Has anyone else noticed the remarkable uptick in the number of first time posters on these two Bubkes threads? They all seem to follow the same pattern, as well: poster decloaks with an aggrieved question about why RC is being so nasty to Carlin/Fuller/Pielke; poster receives a rebuke for regurgitating nonsense; poster replies with an even more aggrieved response saying “now you’re being nasty to me”, and then disappears.
    It’s almost as though it was the same person doing it over and over with different aliases. Curious. Of course, one shouldn’t read too much into short term trends :-)

    Hmm, Captcha agrees: “wash lather” repeat…

    [Response: We’ve had a large number of incoming links for the MSM on this story. It reflects a common mindset rather than a single person. – gavin]

  46. 696
    James says:

    EL Says (3 July 2009 at 14:55):

    “I would imagine that painting roofs white will lead to more energy consumption and CO2 production. During winter time, people consume a lot of energy to heat their homes.”

    I hope you realize that there are large areas of the country (and not to be parochial, the world) where people do not in fact use a lot of energy for home heating. As for instance most of the south & southwest, Southern California & the Central Valley…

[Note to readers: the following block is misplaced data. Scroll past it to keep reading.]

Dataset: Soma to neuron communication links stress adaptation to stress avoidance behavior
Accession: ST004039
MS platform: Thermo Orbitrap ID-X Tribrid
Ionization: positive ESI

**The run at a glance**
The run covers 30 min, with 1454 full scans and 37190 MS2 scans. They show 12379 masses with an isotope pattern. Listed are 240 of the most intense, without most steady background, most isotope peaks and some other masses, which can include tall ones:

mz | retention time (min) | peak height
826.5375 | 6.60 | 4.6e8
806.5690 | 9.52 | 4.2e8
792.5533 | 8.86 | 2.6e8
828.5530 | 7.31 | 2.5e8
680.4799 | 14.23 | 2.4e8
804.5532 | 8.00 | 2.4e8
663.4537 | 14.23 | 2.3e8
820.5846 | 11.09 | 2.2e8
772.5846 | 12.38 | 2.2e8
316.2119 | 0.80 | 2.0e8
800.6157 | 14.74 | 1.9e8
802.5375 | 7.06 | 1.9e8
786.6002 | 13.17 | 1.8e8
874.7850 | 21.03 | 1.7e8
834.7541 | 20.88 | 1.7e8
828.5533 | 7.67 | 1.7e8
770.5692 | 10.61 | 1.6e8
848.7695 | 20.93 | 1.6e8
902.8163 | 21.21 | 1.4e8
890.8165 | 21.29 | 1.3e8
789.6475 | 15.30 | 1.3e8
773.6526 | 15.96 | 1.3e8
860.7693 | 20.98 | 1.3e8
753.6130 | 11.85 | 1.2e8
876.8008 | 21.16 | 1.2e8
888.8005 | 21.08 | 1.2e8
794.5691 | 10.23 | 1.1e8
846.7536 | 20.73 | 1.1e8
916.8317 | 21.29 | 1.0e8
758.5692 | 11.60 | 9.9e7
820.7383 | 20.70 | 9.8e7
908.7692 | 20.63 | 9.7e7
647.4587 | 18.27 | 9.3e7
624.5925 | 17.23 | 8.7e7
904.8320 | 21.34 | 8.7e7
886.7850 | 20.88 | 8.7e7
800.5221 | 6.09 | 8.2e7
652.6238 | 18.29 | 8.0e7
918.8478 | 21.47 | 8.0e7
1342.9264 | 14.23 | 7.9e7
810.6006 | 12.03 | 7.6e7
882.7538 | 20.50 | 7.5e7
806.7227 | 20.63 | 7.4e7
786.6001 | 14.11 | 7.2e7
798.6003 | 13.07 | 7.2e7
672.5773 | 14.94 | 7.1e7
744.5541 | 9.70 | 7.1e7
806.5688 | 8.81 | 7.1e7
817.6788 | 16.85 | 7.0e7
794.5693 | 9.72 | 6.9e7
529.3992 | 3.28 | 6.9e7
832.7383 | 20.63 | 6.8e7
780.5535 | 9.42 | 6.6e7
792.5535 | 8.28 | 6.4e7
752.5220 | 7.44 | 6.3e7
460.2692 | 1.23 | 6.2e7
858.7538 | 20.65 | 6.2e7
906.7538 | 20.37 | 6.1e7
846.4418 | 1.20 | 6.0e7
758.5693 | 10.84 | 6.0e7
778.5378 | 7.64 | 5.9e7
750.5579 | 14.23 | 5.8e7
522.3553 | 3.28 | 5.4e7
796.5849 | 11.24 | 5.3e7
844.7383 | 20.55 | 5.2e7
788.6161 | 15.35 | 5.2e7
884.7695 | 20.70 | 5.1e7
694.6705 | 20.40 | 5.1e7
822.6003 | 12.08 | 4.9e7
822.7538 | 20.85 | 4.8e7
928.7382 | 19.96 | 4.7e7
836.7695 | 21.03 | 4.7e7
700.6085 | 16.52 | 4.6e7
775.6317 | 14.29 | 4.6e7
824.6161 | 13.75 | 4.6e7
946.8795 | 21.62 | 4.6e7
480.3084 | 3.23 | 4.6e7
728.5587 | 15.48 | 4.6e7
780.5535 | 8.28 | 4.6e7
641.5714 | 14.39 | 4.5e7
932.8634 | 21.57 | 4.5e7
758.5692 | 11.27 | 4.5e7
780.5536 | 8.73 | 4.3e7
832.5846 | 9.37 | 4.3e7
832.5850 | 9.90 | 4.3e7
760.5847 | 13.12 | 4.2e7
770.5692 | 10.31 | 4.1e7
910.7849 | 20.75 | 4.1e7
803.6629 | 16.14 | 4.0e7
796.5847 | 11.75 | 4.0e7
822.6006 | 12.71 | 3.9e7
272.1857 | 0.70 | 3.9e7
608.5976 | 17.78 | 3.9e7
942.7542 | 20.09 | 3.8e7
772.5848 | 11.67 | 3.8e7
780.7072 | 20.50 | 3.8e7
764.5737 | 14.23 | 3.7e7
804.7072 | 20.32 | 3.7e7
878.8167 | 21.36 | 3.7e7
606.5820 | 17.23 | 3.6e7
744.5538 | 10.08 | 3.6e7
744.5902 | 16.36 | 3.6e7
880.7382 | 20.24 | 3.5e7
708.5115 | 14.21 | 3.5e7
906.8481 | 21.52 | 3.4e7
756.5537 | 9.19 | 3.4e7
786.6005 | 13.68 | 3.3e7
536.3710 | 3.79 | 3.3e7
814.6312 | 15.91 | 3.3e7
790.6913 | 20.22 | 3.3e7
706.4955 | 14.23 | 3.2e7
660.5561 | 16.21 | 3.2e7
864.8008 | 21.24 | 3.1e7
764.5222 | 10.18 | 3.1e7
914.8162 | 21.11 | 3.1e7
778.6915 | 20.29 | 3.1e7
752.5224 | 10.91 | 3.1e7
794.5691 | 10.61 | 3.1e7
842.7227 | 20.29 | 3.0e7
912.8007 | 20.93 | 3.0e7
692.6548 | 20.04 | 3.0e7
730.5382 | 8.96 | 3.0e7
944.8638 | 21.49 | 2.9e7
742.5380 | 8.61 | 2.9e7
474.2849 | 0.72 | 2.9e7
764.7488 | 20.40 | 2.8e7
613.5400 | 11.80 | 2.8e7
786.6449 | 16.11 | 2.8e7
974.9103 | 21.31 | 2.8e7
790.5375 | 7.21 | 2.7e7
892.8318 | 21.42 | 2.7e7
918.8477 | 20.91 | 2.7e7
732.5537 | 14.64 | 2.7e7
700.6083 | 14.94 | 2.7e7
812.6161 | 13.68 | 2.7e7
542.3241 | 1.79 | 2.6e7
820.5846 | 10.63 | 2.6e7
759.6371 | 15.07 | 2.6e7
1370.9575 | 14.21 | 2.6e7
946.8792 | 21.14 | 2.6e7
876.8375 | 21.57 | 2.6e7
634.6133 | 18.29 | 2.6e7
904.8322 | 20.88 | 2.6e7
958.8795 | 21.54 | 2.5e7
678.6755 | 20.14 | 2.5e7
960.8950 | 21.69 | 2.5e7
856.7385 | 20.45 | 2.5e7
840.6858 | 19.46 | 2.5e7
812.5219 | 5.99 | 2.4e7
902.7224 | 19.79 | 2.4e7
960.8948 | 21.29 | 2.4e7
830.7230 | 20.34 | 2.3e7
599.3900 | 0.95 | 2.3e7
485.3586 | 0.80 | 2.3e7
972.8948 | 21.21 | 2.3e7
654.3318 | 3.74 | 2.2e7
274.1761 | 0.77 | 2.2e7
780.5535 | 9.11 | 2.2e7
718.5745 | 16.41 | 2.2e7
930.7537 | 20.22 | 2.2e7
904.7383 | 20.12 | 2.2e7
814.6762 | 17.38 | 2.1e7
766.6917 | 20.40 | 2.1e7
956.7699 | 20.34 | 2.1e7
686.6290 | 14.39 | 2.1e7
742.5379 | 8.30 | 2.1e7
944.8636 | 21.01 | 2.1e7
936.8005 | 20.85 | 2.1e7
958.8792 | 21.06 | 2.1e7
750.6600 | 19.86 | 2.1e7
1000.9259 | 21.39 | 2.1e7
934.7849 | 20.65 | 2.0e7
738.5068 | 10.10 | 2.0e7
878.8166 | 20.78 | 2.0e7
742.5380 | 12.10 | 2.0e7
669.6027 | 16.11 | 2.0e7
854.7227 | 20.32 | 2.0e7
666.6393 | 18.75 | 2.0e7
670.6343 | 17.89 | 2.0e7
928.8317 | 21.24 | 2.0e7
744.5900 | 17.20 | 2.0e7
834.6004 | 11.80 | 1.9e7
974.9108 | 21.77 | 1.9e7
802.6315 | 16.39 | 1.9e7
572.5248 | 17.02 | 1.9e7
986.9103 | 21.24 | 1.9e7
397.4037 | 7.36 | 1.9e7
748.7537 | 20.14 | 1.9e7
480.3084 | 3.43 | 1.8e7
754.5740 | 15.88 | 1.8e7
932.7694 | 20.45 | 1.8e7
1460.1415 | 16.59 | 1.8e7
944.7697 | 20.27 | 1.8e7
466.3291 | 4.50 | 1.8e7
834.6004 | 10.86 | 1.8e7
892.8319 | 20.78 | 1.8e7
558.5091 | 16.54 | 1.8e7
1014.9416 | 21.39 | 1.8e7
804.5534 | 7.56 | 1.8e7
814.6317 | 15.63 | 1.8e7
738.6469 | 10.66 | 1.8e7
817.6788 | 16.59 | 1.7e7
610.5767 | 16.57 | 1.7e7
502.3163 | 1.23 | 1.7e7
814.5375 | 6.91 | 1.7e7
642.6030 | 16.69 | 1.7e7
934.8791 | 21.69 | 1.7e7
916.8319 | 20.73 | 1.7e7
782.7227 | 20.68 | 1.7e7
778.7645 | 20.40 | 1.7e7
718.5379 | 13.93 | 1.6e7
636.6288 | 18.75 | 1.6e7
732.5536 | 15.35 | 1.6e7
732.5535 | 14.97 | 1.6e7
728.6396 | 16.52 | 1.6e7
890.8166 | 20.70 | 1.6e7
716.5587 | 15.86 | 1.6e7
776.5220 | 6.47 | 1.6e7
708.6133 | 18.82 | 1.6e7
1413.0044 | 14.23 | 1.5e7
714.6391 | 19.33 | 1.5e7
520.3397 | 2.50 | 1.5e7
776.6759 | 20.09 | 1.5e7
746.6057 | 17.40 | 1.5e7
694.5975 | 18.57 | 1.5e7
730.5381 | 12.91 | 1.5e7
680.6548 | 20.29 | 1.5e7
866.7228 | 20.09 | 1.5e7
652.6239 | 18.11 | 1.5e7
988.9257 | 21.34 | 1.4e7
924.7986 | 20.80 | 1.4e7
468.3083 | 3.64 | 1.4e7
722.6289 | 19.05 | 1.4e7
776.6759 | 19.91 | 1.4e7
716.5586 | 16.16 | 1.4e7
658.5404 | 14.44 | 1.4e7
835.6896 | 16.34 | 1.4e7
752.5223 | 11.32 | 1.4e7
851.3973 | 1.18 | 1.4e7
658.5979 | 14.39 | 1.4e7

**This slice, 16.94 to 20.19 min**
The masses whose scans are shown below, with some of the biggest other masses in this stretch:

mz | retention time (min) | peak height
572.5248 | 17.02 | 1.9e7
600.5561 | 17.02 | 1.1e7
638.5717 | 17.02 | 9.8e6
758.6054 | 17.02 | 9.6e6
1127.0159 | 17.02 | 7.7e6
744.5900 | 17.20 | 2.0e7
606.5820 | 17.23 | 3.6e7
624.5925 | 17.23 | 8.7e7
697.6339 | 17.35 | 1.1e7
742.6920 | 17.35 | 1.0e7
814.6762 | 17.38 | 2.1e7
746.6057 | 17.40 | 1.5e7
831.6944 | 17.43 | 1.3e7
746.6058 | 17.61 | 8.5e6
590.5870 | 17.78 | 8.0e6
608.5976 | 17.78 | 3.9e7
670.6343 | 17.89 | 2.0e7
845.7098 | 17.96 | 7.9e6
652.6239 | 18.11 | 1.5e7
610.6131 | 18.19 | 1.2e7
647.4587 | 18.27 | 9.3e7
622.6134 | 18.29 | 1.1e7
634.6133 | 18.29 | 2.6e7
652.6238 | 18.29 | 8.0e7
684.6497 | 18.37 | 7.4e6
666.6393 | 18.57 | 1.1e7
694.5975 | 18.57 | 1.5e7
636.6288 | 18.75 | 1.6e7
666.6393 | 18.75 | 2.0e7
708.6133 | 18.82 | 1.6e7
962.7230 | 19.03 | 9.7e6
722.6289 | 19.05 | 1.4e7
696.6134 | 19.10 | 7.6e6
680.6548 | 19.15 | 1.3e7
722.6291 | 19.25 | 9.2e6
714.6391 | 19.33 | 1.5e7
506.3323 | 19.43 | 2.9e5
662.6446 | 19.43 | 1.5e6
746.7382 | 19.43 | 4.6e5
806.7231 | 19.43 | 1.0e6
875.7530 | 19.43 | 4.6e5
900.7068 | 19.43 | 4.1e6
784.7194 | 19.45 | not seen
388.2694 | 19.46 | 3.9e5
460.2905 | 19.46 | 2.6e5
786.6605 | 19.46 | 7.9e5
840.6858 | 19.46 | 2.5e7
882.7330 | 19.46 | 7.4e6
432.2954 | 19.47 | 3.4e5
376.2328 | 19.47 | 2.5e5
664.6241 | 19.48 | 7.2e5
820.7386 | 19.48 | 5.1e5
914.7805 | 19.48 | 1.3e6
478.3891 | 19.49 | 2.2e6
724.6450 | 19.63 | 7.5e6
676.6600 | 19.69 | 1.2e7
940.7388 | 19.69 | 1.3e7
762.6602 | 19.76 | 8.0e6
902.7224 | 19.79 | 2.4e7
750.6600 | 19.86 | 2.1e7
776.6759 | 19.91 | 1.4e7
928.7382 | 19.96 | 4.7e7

Even in areas with cold winters, most of the heat collected by the roof goes to heat the attic, which is separated from the living area by some amount (lots, for those of us who don’t like paying heating & A/C bills) of insulation. So some selectivity would be useful: paint the roof white to reject heat in summer. Install solar collectors (with reflective covers for summer) to gather the heat in the winter, when you want it, and pass it into the living space.

  47. 697
    EL says:

    Hank Roberts – People seem to be dodging the winter effect it would have. None of these studies mention fall, winter, and spring. At best, they mention “Winter” and move on.

    In warm regions, the idea is probably a very good one. So places like Florida and Texas would likely benefit greatly from painting roofs white while colder regions would be much better off with black roofs. I’m guessing the same would go for roads due to ice.

    So I suppose results will vary by region.

    I don’t think it will break global warming per say, but it may reduce some emissions in places and that does help.

  48. 698
    Jim Galasyn says:

    SecularAnimist, Fuller seems to occupy a position somewhere between journalist and troll; I eventually came to regard him as a provocateur.

  49. 699
    L. David Cooke says:

    RE: 667

    Hey Jim,

    You might have me confused with someone else, I do not know that I understand the thermal solar insolation distribution patterns as well as you seem to think. However, as to painting roofs white or reflective I had mentioned that about four years ago in the old Yahoo News Comments sections and about a year ago on UKWW. Most recently it has gained a bit of notoriety for Dr. Chu…